Baku, June 13, AZERTAC
The novelty of bearing the same name as the world's most famous boxer has long since worn off for British flyweight Muhammad Ali and he is now just keen to make a name for himself.
"I'm a Muslim and loads of Muslims have that name. I just happen to be a boxer, too," Ali said. "At first it was a bit of a nuisance (the comparisons), I couldn't handle it. Now I just laugh it off."
Ali is anxious to justify the faith shown in him by the British selectors, who chose the 19-year-old from Keighley, West Yorkshire to replace the injured Welshman, Andrew Selby, at the Baku 2015 European Games.
The Nanjing 2014 Youth Olympic Games bronze medallist - who will be competing in his first senior international event - is not here just to make up the numbers, however.
"I'm here to win a medal, I want to get to those world championships (the 2015 AIBA World Boxing Championships in Doha, Qatar in October 2015)," he said. "I know I'm good enough.
"I got a full set of medals last year at all the youth championships (Olympic bronze, world silver and European gold) so I did well. I just hope I can continue that form in the seniors.
"You know you can't make silly mistakes at this level. You've got to be sharp all the time, never switch off, give 100 per cent. If you don't you're going to get knocked out most likely.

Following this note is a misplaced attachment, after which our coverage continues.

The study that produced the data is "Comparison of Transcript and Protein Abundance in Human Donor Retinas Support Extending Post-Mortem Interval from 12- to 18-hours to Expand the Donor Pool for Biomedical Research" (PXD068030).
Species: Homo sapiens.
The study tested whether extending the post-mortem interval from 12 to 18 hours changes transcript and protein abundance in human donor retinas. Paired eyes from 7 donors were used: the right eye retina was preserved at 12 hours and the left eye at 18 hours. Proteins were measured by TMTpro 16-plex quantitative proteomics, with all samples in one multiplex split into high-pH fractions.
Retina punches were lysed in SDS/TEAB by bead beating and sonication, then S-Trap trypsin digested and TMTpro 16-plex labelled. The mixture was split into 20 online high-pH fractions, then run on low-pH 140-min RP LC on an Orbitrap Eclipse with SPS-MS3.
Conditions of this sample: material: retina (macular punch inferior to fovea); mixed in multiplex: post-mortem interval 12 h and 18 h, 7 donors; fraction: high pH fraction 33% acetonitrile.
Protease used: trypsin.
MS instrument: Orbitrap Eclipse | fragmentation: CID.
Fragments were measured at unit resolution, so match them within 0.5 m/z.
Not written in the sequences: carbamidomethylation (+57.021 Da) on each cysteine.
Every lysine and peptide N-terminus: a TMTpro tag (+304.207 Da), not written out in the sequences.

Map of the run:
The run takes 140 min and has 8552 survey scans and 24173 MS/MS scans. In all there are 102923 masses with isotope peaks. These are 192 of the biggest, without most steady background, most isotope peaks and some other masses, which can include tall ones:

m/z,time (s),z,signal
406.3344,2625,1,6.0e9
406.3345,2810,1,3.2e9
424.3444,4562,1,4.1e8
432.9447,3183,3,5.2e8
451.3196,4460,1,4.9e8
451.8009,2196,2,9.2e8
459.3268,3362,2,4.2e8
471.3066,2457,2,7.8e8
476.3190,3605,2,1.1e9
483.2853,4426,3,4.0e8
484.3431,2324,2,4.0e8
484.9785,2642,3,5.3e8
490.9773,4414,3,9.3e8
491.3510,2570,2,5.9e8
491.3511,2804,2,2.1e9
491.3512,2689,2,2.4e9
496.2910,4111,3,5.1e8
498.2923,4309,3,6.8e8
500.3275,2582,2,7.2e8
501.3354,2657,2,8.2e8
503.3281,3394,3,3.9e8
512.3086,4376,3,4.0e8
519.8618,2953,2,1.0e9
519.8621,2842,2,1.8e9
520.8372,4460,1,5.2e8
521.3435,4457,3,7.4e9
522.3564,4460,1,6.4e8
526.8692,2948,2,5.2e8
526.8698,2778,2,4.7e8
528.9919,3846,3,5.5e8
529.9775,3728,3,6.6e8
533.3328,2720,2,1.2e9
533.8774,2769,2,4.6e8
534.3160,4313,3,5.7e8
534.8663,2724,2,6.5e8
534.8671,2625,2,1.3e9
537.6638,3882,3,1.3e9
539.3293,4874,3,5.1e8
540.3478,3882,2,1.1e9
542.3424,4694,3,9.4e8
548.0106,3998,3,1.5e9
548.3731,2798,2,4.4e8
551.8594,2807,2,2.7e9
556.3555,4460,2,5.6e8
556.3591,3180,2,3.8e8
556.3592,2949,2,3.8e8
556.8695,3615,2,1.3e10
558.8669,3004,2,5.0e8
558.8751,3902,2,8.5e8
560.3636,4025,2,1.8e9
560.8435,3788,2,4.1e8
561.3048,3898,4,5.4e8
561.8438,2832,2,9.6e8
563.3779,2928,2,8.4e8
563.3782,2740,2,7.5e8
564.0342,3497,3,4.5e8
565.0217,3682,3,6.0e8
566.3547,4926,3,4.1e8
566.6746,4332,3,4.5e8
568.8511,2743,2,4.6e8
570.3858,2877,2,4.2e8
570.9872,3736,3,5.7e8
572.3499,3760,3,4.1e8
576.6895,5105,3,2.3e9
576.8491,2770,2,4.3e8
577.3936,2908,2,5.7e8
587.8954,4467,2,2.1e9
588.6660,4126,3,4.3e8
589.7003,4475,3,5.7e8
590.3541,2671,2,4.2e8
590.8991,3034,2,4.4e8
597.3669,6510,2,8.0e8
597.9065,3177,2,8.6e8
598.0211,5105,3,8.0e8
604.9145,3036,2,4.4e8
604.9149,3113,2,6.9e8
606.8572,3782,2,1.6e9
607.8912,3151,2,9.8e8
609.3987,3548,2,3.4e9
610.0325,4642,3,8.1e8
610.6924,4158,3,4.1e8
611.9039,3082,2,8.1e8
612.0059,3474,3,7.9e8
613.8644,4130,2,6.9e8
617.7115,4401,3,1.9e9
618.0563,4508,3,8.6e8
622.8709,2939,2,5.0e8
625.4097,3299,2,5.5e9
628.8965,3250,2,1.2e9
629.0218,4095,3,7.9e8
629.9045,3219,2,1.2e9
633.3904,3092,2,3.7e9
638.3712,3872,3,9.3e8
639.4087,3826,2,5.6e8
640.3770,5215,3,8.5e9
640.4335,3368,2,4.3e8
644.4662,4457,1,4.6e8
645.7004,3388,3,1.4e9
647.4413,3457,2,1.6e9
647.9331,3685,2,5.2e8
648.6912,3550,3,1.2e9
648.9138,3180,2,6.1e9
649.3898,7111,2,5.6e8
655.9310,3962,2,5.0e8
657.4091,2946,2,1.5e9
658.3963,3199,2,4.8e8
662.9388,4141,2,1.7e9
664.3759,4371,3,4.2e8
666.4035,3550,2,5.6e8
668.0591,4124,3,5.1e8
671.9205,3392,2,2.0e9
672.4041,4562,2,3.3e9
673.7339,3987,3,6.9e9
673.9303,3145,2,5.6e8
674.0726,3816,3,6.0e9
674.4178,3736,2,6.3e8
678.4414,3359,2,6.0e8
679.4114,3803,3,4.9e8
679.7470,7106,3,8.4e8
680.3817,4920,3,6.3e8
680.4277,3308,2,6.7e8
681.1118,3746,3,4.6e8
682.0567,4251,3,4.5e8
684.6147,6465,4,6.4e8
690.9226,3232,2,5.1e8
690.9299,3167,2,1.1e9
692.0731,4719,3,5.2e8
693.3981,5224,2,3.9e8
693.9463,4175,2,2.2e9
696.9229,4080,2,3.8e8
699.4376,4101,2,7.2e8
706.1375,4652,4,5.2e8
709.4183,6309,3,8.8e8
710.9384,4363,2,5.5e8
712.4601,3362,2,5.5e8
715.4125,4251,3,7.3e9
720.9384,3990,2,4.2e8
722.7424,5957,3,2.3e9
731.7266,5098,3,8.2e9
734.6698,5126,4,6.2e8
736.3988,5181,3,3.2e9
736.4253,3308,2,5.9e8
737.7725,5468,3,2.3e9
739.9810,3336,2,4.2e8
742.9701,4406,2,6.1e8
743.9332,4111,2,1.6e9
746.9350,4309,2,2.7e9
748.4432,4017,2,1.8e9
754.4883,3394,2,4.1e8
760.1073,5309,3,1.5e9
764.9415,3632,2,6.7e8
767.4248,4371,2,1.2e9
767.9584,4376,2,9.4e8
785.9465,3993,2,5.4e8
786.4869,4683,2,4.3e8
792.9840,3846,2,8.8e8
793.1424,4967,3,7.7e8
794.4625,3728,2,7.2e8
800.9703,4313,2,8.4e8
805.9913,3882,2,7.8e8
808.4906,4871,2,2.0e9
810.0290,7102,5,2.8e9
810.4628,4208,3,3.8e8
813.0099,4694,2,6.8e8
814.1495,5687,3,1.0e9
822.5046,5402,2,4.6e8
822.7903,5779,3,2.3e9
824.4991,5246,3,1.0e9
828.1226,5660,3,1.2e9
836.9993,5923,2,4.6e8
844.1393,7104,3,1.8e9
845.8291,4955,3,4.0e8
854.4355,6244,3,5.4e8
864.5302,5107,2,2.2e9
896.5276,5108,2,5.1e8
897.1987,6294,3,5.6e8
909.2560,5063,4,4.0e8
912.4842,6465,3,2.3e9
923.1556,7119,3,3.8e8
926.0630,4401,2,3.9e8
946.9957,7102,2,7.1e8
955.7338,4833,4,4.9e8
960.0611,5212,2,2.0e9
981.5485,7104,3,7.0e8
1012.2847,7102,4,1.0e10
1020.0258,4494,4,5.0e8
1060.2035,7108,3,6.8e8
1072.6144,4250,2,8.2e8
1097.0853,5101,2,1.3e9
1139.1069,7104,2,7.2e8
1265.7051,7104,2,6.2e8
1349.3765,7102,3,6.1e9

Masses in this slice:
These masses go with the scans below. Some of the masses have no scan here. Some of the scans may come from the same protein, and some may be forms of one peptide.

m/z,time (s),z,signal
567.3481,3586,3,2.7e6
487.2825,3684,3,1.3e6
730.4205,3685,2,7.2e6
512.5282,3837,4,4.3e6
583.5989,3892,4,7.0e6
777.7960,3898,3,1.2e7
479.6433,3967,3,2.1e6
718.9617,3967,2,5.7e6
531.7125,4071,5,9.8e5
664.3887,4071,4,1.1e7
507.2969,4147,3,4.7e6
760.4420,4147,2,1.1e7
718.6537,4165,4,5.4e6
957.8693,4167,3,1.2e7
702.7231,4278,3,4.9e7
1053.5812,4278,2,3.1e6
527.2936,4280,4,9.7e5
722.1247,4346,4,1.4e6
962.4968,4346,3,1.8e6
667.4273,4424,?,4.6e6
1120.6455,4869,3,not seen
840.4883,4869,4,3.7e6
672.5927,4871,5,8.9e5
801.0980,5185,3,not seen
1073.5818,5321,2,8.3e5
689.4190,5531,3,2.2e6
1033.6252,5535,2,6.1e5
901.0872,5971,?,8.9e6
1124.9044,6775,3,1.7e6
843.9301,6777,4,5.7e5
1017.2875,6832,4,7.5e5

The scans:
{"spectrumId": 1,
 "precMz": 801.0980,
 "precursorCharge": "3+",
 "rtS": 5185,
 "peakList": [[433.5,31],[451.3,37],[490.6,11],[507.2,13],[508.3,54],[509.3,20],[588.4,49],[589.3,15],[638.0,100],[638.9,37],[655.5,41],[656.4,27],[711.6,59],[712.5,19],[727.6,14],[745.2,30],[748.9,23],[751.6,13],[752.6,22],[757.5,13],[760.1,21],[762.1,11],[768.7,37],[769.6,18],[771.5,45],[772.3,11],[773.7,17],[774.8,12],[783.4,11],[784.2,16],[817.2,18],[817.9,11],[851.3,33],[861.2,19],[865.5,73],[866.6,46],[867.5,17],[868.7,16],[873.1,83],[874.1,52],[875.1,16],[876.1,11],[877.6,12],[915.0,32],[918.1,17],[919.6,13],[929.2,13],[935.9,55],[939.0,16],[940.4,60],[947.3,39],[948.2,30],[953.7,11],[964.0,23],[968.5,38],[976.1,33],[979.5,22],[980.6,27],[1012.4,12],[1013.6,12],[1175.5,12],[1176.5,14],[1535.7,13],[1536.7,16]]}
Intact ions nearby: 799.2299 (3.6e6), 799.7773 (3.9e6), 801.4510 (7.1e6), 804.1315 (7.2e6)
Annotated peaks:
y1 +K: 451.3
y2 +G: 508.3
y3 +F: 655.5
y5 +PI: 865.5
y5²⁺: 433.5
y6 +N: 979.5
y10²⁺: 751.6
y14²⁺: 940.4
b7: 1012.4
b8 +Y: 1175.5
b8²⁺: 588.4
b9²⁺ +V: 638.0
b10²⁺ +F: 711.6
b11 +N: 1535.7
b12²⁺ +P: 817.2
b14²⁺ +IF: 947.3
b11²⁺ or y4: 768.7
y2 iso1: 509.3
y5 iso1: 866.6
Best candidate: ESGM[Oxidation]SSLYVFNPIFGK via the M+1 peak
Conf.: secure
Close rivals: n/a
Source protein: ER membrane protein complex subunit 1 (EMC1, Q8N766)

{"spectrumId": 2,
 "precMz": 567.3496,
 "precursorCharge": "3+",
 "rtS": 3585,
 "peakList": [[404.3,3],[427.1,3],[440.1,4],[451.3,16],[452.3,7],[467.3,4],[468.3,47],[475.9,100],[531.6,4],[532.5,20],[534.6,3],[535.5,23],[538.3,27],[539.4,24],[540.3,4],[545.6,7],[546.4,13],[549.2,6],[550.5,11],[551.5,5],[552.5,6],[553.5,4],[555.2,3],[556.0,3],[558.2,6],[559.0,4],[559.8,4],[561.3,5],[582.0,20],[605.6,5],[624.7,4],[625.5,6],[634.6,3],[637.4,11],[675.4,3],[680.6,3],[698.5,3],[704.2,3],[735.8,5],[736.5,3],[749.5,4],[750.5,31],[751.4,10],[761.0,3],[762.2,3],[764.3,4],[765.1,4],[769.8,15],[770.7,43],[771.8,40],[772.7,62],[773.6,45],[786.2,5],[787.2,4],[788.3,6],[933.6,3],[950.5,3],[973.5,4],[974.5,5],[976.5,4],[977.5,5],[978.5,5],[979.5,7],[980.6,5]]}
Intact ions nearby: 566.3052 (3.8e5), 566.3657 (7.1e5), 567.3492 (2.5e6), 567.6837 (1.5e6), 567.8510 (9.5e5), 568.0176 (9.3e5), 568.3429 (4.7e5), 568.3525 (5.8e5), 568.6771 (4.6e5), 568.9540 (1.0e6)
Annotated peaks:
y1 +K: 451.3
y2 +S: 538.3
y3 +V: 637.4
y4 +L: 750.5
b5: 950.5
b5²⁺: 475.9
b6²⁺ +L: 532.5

"The only kid I know here at my weight is a Bulgarian who I beat in the European youth finals - everyone else I've never heard of."
Another household name - Amir Khan (GBR) - might be more pertinent when discussing Ali's prospects.
Ali trains at the same gym, under the guidance of the same trainer, Mick Jelley (GBR), as the British light-welterweight and world title contender did. In fact, Khan was the man who inspired him to take up the sport.
"I was watching Khan at the Olympics in Athens 2004 and I thought, '17 years old and he's winning a silver medal. It's crazy that, he's doing something with his life instead of standing around on street corners just wasting his life'. I thought I want to do the same.
"I've just got to gain as much experience as I can because internationally there are good kids - many of them are better than pros. I'll probably stay on the for the Tokyo 2020 Olympic Games and then when I feel ready I'll turn pro."